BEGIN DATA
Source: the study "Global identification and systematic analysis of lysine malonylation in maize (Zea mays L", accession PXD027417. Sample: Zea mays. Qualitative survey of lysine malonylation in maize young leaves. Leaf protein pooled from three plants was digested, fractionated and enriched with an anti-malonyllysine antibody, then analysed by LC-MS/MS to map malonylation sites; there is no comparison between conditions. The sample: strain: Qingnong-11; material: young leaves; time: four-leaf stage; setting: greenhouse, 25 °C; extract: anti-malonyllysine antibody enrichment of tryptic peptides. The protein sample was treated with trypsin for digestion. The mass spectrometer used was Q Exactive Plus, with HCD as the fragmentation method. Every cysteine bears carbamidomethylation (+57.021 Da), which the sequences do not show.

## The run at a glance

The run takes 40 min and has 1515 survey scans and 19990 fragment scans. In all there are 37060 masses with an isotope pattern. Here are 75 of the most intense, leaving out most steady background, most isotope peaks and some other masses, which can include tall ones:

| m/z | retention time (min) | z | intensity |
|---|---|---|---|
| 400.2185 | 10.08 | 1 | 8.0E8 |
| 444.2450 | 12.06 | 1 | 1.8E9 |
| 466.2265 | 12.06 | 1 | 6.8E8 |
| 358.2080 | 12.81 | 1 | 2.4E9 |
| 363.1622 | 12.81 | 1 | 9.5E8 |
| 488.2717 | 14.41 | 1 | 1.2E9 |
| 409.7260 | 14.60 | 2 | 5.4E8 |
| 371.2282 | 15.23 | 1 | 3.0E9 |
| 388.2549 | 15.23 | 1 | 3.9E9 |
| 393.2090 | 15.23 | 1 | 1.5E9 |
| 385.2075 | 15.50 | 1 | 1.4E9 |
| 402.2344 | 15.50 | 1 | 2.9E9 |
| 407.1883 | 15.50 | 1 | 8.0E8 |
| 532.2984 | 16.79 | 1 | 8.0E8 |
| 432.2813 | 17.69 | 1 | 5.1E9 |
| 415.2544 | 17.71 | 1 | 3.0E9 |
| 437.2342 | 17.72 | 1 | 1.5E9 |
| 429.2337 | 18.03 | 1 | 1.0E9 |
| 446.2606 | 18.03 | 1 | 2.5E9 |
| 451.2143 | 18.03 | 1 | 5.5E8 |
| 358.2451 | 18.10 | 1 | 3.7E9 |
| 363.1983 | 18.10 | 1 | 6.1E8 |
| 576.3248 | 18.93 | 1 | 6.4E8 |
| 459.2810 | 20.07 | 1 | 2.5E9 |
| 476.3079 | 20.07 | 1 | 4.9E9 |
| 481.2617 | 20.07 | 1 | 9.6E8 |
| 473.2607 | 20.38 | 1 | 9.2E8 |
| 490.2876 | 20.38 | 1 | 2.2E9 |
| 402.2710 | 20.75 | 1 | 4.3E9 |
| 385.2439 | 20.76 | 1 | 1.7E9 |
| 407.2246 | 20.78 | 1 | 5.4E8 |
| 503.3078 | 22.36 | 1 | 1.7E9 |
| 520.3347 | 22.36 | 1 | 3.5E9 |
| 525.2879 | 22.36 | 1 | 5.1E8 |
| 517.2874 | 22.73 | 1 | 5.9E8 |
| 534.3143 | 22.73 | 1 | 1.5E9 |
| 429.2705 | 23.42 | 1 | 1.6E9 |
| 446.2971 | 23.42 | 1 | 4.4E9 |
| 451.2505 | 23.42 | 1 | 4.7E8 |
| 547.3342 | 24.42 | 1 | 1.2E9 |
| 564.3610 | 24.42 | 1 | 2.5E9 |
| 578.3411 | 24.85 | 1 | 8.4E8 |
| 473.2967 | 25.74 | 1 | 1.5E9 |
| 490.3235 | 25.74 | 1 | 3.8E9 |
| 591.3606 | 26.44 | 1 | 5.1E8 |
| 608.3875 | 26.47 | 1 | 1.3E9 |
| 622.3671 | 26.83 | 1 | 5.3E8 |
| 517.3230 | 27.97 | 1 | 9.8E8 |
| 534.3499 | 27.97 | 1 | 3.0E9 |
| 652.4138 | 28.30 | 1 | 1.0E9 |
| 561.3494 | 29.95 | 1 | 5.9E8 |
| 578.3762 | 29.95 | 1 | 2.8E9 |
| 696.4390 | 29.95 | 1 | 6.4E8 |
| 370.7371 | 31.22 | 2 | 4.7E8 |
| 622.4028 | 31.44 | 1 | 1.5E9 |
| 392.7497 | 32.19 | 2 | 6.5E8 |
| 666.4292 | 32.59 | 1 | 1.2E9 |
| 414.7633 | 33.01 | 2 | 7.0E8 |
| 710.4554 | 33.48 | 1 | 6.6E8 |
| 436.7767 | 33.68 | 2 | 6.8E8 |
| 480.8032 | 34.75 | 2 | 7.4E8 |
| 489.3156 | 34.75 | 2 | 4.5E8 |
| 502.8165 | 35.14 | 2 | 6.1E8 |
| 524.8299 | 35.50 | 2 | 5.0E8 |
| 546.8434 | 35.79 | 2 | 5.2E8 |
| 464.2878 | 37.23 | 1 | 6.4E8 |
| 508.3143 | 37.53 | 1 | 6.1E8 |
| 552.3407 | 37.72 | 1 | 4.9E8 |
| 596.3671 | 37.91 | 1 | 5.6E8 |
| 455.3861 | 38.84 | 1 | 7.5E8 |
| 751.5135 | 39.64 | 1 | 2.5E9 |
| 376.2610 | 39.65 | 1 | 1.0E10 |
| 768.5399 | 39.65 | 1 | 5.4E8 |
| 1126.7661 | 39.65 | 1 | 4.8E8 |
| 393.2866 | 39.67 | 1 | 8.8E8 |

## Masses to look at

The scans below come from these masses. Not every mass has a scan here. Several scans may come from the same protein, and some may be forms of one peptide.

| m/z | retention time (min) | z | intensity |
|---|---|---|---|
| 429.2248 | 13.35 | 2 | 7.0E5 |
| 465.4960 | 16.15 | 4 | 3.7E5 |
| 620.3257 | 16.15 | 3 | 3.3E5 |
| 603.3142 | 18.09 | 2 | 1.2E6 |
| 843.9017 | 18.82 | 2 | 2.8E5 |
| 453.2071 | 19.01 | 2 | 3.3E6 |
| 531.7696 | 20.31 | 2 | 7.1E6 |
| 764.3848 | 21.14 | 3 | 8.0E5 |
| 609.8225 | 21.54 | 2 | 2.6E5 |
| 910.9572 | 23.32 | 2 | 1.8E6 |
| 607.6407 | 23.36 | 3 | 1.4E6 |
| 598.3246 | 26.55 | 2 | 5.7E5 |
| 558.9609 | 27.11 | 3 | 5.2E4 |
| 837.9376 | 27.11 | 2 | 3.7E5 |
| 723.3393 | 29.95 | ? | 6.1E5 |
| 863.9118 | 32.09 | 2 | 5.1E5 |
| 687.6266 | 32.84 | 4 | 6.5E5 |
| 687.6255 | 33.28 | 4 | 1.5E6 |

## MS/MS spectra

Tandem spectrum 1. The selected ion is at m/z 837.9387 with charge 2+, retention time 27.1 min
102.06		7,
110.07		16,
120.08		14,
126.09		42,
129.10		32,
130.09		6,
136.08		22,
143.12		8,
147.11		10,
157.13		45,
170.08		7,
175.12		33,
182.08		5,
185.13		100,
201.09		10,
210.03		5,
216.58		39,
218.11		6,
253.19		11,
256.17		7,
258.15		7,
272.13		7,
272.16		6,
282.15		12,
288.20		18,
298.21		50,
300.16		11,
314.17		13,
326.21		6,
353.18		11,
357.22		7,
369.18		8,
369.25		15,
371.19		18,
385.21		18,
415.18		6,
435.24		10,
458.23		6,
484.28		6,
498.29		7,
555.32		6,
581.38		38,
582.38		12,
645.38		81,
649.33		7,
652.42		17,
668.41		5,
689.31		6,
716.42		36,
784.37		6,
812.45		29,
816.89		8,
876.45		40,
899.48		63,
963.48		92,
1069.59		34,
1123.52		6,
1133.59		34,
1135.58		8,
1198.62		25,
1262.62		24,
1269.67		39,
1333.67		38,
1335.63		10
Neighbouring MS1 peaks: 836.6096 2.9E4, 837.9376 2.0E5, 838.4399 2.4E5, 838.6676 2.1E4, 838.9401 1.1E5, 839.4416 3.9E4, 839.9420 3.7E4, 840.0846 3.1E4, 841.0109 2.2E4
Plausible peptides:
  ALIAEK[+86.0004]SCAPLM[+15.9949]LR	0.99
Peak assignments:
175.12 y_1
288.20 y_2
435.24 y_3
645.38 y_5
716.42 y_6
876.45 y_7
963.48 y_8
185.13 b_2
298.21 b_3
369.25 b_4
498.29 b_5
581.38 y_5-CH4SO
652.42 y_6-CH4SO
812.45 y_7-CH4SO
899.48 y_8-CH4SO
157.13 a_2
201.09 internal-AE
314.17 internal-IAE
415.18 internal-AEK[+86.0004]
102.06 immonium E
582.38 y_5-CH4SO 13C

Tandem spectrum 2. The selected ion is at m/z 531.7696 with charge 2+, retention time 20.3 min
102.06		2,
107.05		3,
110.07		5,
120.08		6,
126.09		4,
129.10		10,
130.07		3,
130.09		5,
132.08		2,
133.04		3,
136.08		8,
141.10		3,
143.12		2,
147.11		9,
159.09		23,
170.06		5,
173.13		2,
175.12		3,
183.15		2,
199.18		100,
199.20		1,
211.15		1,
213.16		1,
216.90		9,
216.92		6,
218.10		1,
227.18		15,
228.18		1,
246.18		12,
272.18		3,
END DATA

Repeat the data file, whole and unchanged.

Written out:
Source: the study "Global identification and systematic analysis of lysine malonylation in maize (Zea mays L", accession PXD027417. Sample: Zea mays. Qualitative survey of lysine malonylation in maize young leaves. Leaf protein pooled from three plants was digested, fractionated and enriched with an anti-malonyllysine antibody, then analysed by LC-MS/MS to map malonylation sites; there is no comparison between conditions. The sample: strain: Qingnong-11; material: young leaves; time: four-leaf stage; setting: greenhouse, 25 °C; extract: anti-malonyllysine antibody enrichment of tryptic peptides. The protein sample was treated with trypsin for digestion. The mass spectrometer used was Q Exactive Plus, with HCD as the fragmentation method. Every cysteine bears carbamidomethylation (+57.021 Da), which the sequences do not show.

## The run at a glance

The run takes 40 min and has 1515 survey scans and 19990 fragment scans. In all there are 37060 masses with an isotope pattern. Here are 75 of the most intense, leaving out most steady background, most isotope peaks and some other masses, which can include tall ones:

| m/z | retention time (min) | z | intensity |
|---|---|---|---|
| 400.2185 | 10.08 | 1 | 8.0E8 |
| 444.2450 | 12.06 | 1 | 1.8E9 |
| 466.2265 | 12.06 | 1 | 6.8E8 |
| 358.2080 | 12.81 | 1 | 2.4E9 |
| 363.1622 | 12.81 | 1 | 9.5E8 |
| 488.2717 | 14.41 | 1 | 1.2E9 |
| 409.7260 | 14.60 | 2 | 5.4E8 |
| 371.2282 | 15.23 | 1 | 3.0E9 |
| 388.2549 | 15.23 | 1 | 3.9E9 |
| 393.2090 | 15.23 | 1 | 1.5E9 |
| 385.2075 | 15.50 | 1 | 1.4E9 |
| 402.2344 | 15.50 | 1 | 2.9E9 |
| 407.1883 | 15.50 | 1 | 8.0E8 |
| 532.2984 | 16.79 | 1 | 8.0E8 |
| 432.2813 | 17.69 | 1 | 5.1E9 |
| 415.2544 | 17.71 | 1 | 3.0E9 |
| 437.2342 | 17.72 | 1 | 1.5E9 |
| 429.2337 | 18.03 | 1 | 1.0E9 |
| 446.2606 | 18.03 | 1 | 2.5E9 |
| 451.2143 | 18.03 | 1 | 5.5E8 |
| 358.2451 | 18.10 | 1 | 3.7E9 |
| 363.1983 | 18.10 | 1 | 6.1E8 |
| 576.3248 | 18.93 | 1 | 6.4E8 |
| 459.2810 | 20.07 | 1 | 2.5E9 |
| 476.3079 | 20.07 | 1 | 4.9E9 |
| 481.2617 | 20.07 | 1 | 9.6E8 |
| 473.2607 | 20.38 | 1 | 9.2E8 |
| 490.2876 | 20.38 | 1 | 2.2E9 |
| 402.2710 | 20.75 | 1 | 4.3E9 |
| 385.2439 | 20.76 | 1 | 1.7E9 |
| 407.2246 | 20.78 | 1 | 5.4E8 |
| 503.3078 | 22.36 | 1 | 1.7E9 |
| 520.3347 | 22.36 | 1 | 3.5E9 |
| 525.2879 | 22.36 | 1 | 5.1E8 |
| 517.2874 | 22.73 | 1 | 5.9E8 |
| 534.3143 | 22.73 | 1 | 1.5E9 |
| 429.2705 | 23.42 | 1 | 1.6E9 |
| 446.2971 | 23.42 | 1 | 4.4E9 |
| 451.2505 | 23.42 | 1 | 4.7E8 |
| 547.3342 | 24.42 | 1 | 1.2E9 |
| 564.3610 | 24.42 | 1 | 2.5E9 |
| 578.3411 | 24.85 | 1 | 8.4E8 |
| 473.2967 | 25.74 | 1 | 1.5E9 |
| 490.3235 | 25.74 | 1 | 3.8E9 |
| 591.3606 | 26.44 | 1 | 5.1E8 |
| 608.3875 | 26.47 | 1 | 1.3E9 |
| 622.3671 | 26.83 | 1 | 5.3E8 |
| 517.3230 | 27.97 | 1 | 9.8E8 |
| 534.3499 | 27.97 | 1 | 3.0E9 |
| 652.4138 | 28.30 | 1 | 1.0E9 |
| 561.3494 | 29.95 | 1 | 5.9E8 |
| 578.3762 | 29.95 | 1 | 2.8E9 |
| 696.4390 | 29.95 | 1 | 6.4E8 |
| 370.7371 | 31.22 | 2 | 4.7E8 |
| 622.4028 | 31.44 | 1 | 1.5E9 |
| 392.7497 | 32.19 | 2 | 6.5E8 |
| 666.4292 | 32.59 | 1 | 1.2E9 |
| 414.7633 | 33.01 | 2 | 7.0E8 |
| 710.4554 | 33.48 | 1 | 6.6E8 |
| 436.7767 | 33.68 | 2 | 6.8E8 |
| 480.8032 | 34.75 | 2 | 7.4E8 |
| 489.3156 | 34.75 | 2 | 4.5E8 |
| 502.8165 | 35.14 | 2 | 6.1E8 |
| 524.8299 | 35.50 | 2 | 5.0E8 |
| 546.8434 | 35.79 | 2 | 5.2E8 |
| 464.2878 | 37.23 | 1 | 6.4E8 |
| 508.3143 | 37.53 | 1 | 6.1E8 |
| 552.3407 | 37.72 | 1 | 4.9E8 |
| 596.3671 | 37.91 | 1 | 5.6E8 |
| 455.3861 | 38.84 | 1 | 7.5E8 |
| 751.5135 | 39.64 | 1 | 2.5E9 |
| 376.2610 | 39.65 | 1 | 1.0E10 |
| 768.5399 | 39.65 | 1 | 5.4E8 |
| 1126.7661 | 39.65 | 1 | 4.8E8 |
| 393.2866 | 39.67 | 1 | 8.8E8 |

## Masses to look at

The scans below come from these masses. Not every mass has a scan here. Several scans may come from the same protein, and some may be forms of one peptide.

| m/z | retention time (min) | z | intensity |
|---|---|---|---|
| 429.2248 | 13.35 | 2 | 7.0E5 |
| 465.4960 | 16.15 | 4 | 3.7E5 |
| 620.3257 | 16.15 | 3 | 3.3E5 |
| 603.3142 | 18.09 | 2 | 1.2E6 |
| 843.9017 | 18.82 | 2 | 2.8E5 |
| 453.2071 | 19.01 | 2 | 3.3E6 |
| 531.7696 | 20.31 | 2 | 7.1E6 |
| 764.3848 | 21.14 | 3 | 8.0E5 |
| 609.8225 | 21.54 | 2 | 2.6E5 |
| 910.9572 | 23.32 | 2 | 1.8E6 |
| 607.6407 | 23.36 | 3 | 1.4E6 |
| 598.3246 | 26.55 | 2 | 5.7E5 |
| 558.9609 | 27.11 | 3 | 5.2E4 |
| 837.9376 | 27.11 | 2 | 3.7E5 |
| 723.3393 | 29.95 | ? | 6.1E5 |
| 863.9118 | 32.09 | 2 | 5.1E5 |
| 687.6266 | 32.84 | 4 | 6.5E5 |
| 687.6255 | 33.28 | 4 | 1.5E6 |

## MS/MS spectra

Tandem spectrum 1. The selected ion is at m/z 837.9387 with charge 2+, retention time 27.1 min
102.06		7,
110.07		16,
120.08		14,
126.09		42,
129.10		32,
130.09		6,
136.08		22,
143.12		8,
147.11		10,
157.13		45,
170.08		7,
175.12		33,
182.08		5,
185.13		100,
201.09		10,
210.03		5,
216.58		39,
218.11		6,
253.19		11,
256.17		7,
258.15		7,
272.13		7,
272.16		6,
282.15		12,
288.20		18,
298.21		50,
300.16		11,
314.17		13,
326.21		6,
353.18		11,
357.22		7,
369.18		8,
369.25		15,
371.19		18,
385.21		18,
415.18		6,
435.24		10,
458.23		6,
484.28		6,
498.29		7,
555.32		6,
581.38		38,
582.38		12,
645.38		81,
649.33		7,
652.42		17,
668.41		5,
689.31		6,
716.42		36,
784.37		6,
812.45		29,
816.89		8,
876.45		40,
899.48		63,
963.48		92,
1069.59		34,
1123.52		6,
1133.59		34,
1135.58		8,
1198.62		25,
1262.62		24,
1269.67		39,
1333.67		38,
1335.63		10
Neighbouring MS1 peaks: 836.6096 2.9E4, 837.9376 2.0E5, 838.4399 2.4E5, 838.6676 2.1E4, 838.9401 1.1E5, 839.4416 3.9E4, 839.9420 3.7E4, 840.0846 3.1E4, 841.0109 2.2E4
Plausible peptides:
  ALIAEK[+86.0004]SCAPLM[+15.9949]LR	0.99
Peak assignments:
175.12 y_1
288.20 y_2
435.24 y_3
645.38 y_5
716.42 y_6
876.45 y_7
963.48 y_8
185.13 b_2
298.21 b_3
369.25 b_4
498.29 b_5
581.38 y_5-CH4SO
652.42 y_6-CH4SO
812.45 y_7-CH4SO
899.48 y_8-CH4SO
157.13 a_2
201.09 internal-AE
314.17 internal-IAE
415.18 internal-AEK[+86.0004]
102.06 immonium E
582.38 y_5-CH4SO 13C

Tandem spectrum 2. The selected ion is at m/z 531.7696 with charge 2+, retention time 20.3 min
102.06		2,
107.05		3,
110.07		5,
120.08		6,
126.09		4,
129.10		10,
130.07		3,
130.09		5,
132.08		2,
133.04		3,
136.08		8,
141.10		3,
143.12		2,
147.11		9,
159.09		23,
170.06		5,
173.13		2,
175.12		3,
183.15		2,
199.18		100,
199.20		1,
211.15		1,
213.16		1,
216.90		9,
216.92		6,
218.10		1,
227.18		15,
228.18		1,
246.18		12,
272.18		3,